Naperville Central's Randle ready to make a big impact

  • Naperville Central's Niko Gordon runs with the ball during football game between Hinsdale Central vs Naperville Central.  August 27, 2021.

    Naperville Central's Niko Gordon runs with the ball during football game between Hinsdale Central vs Naperville Central. August 27, 2021. Gary E Duncan Sr./Shaw Media

 
By Gregg Voss
Daily Herald Correspondent
Updated 8/31/2021 7:47 PM

Naperville Central senior outside linebacker Ty Randle is one of a host of names you'd better get to know this season because he's already making an impact.

He was a defensive stalwart in the Redhawks' 14-2 season-opening win against tough Hinsdale Central last Friday, recording two sacks and forcing a fumble. He made a winner out of first-year coach Mike Ulreich, longtime defensive coordinator under his predecessor, Mike Stine.

 

"He had one sack on the back side and (the quarterback) didn't see Ty coming," Ulreich said. "You kind of saw it coming from our sideline. He had a great opening game for his senior year."

Randle stands at 6-foot-3, 230 pounds, and according to Ulreich, "has grown-man strength. When he gets his hands on you, good luck."

So what's it like sacking a quarterback, Ty?

"On offense, it's like scoring a touchdown," Randle said, adding that a hyper-focus on strength and conditioning helped the Redhawks beat not only the Red Devils but Friday's heat and humidity.

"As a team we all lifted in the morning before school, and during the summer, we lifted," he said. "It worked, as our whole team got stronger. I think that's what really helped us with our game."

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As for Ulreich, a defensive whiz, he found himself in the weird position of calling the offense. But no matter. It was a victory in his first outing as a head coach, something he'll remember for the rest of his life.

"During the national anthem, I had a quick moment of reflection and was just thankful for that opportunity and just enjoy it for a moment," he said. "It's a special opportunity lead the program."

A name to learn:

Across town at Naperville North, the name you better become familiar with is also a senior outside linebacker, Eric Allen. He was a backup during the spring season but has elevated his play into a starting position for the Huskies.

He made his presence known in a 35-13 victory over Benet on Friday in a game played at Benedictine University.

According to Naperville North coach Sean Drendel, at 5-8, 180 pounds, Allen isn't "your prototypical huge linebacker who eats nails. He packs a big punch, plays the game hard and he's exactly what you want."

                                                                                                                                                                                                                       
 

Admittedly, Allen was a bit nervous in his first play as a starter.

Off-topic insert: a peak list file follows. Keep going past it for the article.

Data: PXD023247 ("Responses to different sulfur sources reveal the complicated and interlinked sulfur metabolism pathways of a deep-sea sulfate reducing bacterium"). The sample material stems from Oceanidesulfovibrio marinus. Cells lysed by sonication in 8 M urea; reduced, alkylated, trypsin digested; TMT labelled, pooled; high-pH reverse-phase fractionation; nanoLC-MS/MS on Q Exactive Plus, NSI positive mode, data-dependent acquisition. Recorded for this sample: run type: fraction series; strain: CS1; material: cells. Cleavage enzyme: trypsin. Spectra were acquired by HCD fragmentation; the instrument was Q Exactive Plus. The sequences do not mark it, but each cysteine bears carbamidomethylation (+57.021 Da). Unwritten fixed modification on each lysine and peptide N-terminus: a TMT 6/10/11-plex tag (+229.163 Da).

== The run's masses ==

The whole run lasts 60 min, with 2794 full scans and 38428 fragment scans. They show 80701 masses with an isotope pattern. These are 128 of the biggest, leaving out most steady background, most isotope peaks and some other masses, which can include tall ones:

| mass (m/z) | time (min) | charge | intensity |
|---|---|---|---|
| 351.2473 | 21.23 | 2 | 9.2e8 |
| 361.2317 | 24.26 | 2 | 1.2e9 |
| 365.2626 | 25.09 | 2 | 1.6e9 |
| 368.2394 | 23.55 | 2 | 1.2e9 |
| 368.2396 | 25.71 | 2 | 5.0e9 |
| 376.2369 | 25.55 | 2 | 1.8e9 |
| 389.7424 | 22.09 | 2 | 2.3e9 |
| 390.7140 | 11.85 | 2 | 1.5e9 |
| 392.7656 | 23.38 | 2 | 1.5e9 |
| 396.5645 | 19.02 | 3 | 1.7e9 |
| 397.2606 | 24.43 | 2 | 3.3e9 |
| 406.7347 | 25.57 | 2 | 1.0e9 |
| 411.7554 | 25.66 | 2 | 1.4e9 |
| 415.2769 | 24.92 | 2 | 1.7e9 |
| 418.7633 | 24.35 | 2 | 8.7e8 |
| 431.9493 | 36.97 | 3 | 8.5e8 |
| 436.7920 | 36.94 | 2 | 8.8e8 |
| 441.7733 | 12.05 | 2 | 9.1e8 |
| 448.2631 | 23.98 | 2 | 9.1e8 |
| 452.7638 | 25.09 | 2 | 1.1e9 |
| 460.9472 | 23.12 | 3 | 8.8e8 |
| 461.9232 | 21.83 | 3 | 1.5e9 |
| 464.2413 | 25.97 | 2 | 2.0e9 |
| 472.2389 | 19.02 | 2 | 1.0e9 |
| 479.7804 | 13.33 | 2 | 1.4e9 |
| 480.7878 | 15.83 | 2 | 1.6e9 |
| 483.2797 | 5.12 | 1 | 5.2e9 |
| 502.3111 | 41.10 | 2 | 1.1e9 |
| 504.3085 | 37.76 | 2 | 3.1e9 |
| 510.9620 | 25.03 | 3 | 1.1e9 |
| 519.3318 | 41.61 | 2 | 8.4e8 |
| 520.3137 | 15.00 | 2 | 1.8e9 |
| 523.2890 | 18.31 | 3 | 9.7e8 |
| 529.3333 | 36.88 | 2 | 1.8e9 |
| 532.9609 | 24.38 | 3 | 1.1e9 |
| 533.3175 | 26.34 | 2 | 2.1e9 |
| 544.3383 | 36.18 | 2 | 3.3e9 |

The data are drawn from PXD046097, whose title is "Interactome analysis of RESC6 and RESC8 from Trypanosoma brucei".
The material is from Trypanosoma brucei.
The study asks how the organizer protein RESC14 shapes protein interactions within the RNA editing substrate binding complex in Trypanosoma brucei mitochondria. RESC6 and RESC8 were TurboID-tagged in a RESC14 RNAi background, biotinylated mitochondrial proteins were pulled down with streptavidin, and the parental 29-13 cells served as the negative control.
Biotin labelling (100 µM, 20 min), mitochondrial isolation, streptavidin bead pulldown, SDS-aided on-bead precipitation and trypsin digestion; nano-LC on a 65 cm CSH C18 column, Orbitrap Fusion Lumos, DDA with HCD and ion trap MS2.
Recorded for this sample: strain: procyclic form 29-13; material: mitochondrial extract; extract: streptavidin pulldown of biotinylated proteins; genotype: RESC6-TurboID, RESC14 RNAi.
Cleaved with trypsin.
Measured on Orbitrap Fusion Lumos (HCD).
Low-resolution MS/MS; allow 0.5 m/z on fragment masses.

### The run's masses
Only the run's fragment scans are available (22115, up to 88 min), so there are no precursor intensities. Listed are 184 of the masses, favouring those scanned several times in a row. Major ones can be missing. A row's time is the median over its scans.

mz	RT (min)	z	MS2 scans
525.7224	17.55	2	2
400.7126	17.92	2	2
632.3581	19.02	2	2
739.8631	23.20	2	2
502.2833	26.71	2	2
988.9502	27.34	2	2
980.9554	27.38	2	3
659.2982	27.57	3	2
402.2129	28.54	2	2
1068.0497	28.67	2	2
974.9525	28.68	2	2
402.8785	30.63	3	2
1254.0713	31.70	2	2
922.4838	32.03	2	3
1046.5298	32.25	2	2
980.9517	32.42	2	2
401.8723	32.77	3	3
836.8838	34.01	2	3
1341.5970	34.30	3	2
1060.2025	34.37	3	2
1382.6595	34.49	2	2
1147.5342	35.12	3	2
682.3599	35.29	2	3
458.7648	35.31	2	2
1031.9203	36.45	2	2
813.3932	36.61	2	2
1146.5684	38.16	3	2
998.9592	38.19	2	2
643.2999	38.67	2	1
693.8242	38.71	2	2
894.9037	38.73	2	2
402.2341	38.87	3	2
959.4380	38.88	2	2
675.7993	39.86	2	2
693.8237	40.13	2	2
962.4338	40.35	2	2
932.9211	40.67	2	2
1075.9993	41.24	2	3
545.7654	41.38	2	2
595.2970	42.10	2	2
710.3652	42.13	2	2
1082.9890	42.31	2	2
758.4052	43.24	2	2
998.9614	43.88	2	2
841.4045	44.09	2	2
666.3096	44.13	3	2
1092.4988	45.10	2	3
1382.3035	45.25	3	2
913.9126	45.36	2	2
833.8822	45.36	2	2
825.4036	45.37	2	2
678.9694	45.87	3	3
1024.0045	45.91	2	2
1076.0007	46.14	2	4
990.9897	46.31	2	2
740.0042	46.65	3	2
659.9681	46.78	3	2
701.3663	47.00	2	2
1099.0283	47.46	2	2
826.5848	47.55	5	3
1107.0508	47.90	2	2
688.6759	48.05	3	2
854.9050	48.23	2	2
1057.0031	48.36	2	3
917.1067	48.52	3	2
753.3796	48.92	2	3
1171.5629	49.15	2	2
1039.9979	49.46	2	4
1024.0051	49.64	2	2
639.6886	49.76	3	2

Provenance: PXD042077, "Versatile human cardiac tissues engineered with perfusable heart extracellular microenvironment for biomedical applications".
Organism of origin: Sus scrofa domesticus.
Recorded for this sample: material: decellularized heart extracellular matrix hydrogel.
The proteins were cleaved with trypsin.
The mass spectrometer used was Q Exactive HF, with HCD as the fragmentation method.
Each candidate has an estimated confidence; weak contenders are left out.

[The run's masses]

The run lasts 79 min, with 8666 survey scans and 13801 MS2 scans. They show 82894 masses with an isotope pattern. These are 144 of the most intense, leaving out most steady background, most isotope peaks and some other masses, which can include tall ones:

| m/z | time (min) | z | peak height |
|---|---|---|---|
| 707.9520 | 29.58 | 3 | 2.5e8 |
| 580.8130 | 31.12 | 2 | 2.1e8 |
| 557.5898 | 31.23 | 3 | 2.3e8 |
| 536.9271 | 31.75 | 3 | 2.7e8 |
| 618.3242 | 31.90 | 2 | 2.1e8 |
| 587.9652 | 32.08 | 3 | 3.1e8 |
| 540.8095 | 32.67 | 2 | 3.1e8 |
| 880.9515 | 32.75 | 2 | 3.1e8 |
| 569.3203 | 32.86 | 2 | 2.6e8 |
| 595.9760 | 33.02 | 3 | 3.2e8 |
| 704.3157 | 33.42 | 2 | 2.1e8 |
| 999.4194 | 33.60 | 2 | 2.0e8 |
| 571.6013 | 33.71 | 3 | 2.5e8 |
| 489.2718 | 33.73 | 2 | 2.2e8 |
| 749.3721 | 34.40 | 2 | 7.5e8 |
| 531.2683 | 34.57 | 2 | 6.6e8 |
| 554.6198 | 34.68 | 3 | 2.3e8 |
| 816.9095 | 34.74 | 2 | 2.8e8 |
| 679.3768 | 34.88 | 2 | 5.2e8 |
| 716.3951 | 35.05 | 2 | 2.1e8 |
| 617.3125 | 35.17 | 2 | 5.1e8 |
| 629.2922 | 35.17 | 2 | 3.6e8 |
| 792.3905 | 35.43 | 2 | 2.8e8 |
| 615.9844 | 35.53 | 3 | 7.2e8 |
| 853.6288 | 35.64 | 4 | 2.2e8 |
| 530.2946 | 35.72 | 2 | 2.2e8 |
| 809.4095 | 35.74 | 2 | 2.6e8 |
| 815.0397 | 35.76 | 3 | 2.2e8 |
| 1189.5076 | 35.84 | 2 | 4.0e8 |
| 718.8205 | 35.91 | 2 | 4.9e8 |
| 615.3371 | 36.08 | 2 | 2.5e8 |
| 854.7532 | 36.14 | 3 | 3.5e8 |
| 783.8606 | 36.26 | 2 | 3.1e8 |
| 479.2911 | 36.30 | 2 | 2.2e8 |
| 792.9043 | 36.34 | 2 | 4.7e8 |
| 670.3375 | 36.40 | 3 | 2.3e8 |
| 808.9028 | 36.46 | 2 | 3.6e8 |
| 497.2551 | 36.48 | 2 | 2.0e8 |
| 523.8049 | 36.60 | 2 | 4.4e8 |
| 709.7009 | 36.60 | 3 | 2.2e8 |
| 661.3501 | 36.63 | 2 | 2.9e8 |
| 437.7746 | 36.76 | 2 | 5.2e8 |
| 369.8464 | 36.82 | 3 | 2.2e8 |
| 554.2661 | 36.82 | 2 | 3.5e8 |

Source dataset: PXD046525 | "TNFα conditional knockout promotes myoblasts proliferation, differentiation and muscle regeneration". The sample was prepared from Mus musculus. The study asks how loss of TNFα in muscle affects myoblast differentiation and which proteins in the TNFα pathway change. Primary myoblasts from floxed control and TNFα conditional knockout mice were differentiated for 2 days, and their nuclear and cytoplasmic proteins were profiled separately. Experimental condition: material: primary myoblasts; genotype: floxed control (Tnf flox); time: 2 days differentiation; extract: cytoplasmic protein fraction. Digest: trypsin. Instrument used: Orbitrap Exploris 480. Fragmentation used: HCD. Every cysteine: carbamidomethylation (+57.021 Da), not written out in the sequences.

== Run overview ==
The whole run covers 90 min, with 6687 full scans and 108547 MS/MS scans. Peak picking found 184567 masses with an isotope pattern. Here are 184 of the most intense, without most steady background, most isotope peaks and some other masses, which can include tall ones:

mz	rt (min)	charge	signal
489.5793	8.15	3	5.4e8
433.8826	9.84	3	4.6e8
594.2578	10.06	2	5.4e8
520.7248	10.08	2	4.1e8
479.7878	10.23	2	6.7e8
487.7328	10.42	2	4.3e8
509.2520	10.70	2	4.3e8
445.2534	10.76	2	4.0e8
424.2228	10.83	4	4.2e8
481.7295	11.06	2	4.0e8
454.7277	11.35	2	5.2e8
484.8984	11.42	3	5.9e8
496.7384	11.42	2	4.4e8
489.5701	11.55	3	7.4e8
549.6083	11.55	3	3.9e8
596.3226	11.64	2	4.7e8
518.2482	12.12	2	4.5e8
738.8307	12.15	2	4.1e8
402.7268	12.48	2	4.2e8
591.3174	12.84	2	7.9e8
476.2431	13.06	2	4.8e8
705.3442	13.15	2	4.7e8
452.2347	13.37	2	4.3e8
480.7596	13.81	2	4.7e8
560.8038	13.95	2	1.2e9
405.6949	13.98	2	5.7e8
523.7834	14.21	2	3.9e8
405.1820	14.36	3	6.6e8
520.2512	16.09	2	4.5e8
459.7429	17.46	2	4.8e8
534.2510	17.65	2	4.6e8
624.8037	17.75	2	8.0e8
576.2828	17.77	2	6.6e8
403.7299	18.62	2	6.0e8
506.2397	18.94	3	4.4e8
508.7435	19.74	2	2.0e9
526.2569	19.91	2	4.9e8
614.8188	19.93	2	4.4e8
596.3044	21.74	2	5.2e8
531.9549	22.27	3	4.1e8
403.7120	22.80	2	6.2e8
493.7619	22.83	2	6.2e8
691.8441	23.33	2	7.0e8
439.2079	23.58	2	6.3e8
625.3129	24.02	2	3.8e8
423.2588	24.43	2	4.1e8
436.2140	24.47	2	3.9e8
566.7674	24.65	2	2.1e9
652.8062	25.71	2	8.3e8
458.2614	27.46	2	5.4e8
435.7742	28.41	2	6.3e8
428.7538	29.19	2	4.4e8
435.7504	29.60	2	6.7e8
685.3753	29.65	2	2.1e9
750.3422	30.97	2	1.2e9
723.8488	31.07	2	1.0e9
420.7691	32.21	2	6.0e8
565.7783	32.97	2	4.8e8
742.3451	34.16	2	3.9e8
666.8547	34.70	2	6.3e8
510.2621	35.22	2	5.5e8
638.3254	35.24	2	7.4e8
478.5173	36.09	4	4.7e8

"But after the ball was snapped, all that went away," he said. "Last year I was a backup, watching the guys in front of me, and I think they really helped me be ready for this year."

York offense moving fast:

If you want new names, there are plenty of them over in Elmhurst, where York coach Mike Fitzgerald is enjoying his team's new-look offense. It played well in Friday's 37-7 road victory over Schaumburg.

How do you describe that new offense in one word?

"Up-tempo," said senior quarterback Colin Doherty, who completed 8 of 12 passes for 140 yards and a touchdown and rushed for 45 yards on 5 carries and a score. "We're trying to go fast. We've got a lot of guys we can rotate in and out."

Senior running back Mark Schneider, who missed the spring season due to a fracture in his lower back, took a different point of view.

"Depth," he said. "We have a lot of depth and we're disciplined. We're speedy, and we have a lot of guys that can be scary with space."

And how. Junior receiver Charlie Specht had 5 catches for 129 yards and a touchdown. Junior running back Kelly Watson, who can also play some receiver, had 11 carries for 37 yards and a score. Matt Vezza, a junior quarterback, glowed in the few series he played, going 3-for-5 for 73 yards.

Numbers game:

Ever wonder how high school football players get their numbers? Glenbard West senior defensive end Philip Dozier provides unique insight.

At his school returning starters and varsity seniors get first pick of numbers. Since Dozier was a part-time returning starter, he chose No. 90 after wearing No. 99 last year. He chose that in honor of his older brother, Aaron Braz-Dozier, who wore the number as long snapper for the Hitters' team that won state in 2012.

"He wore it his senior year, and growing up, he would be the rock for me," said Dozier, who was a key cog in Glenbard West's 50-26 victory Saturday over Grandville (Mich.). "I wanted to play football at one point and he pushed me and pushed me."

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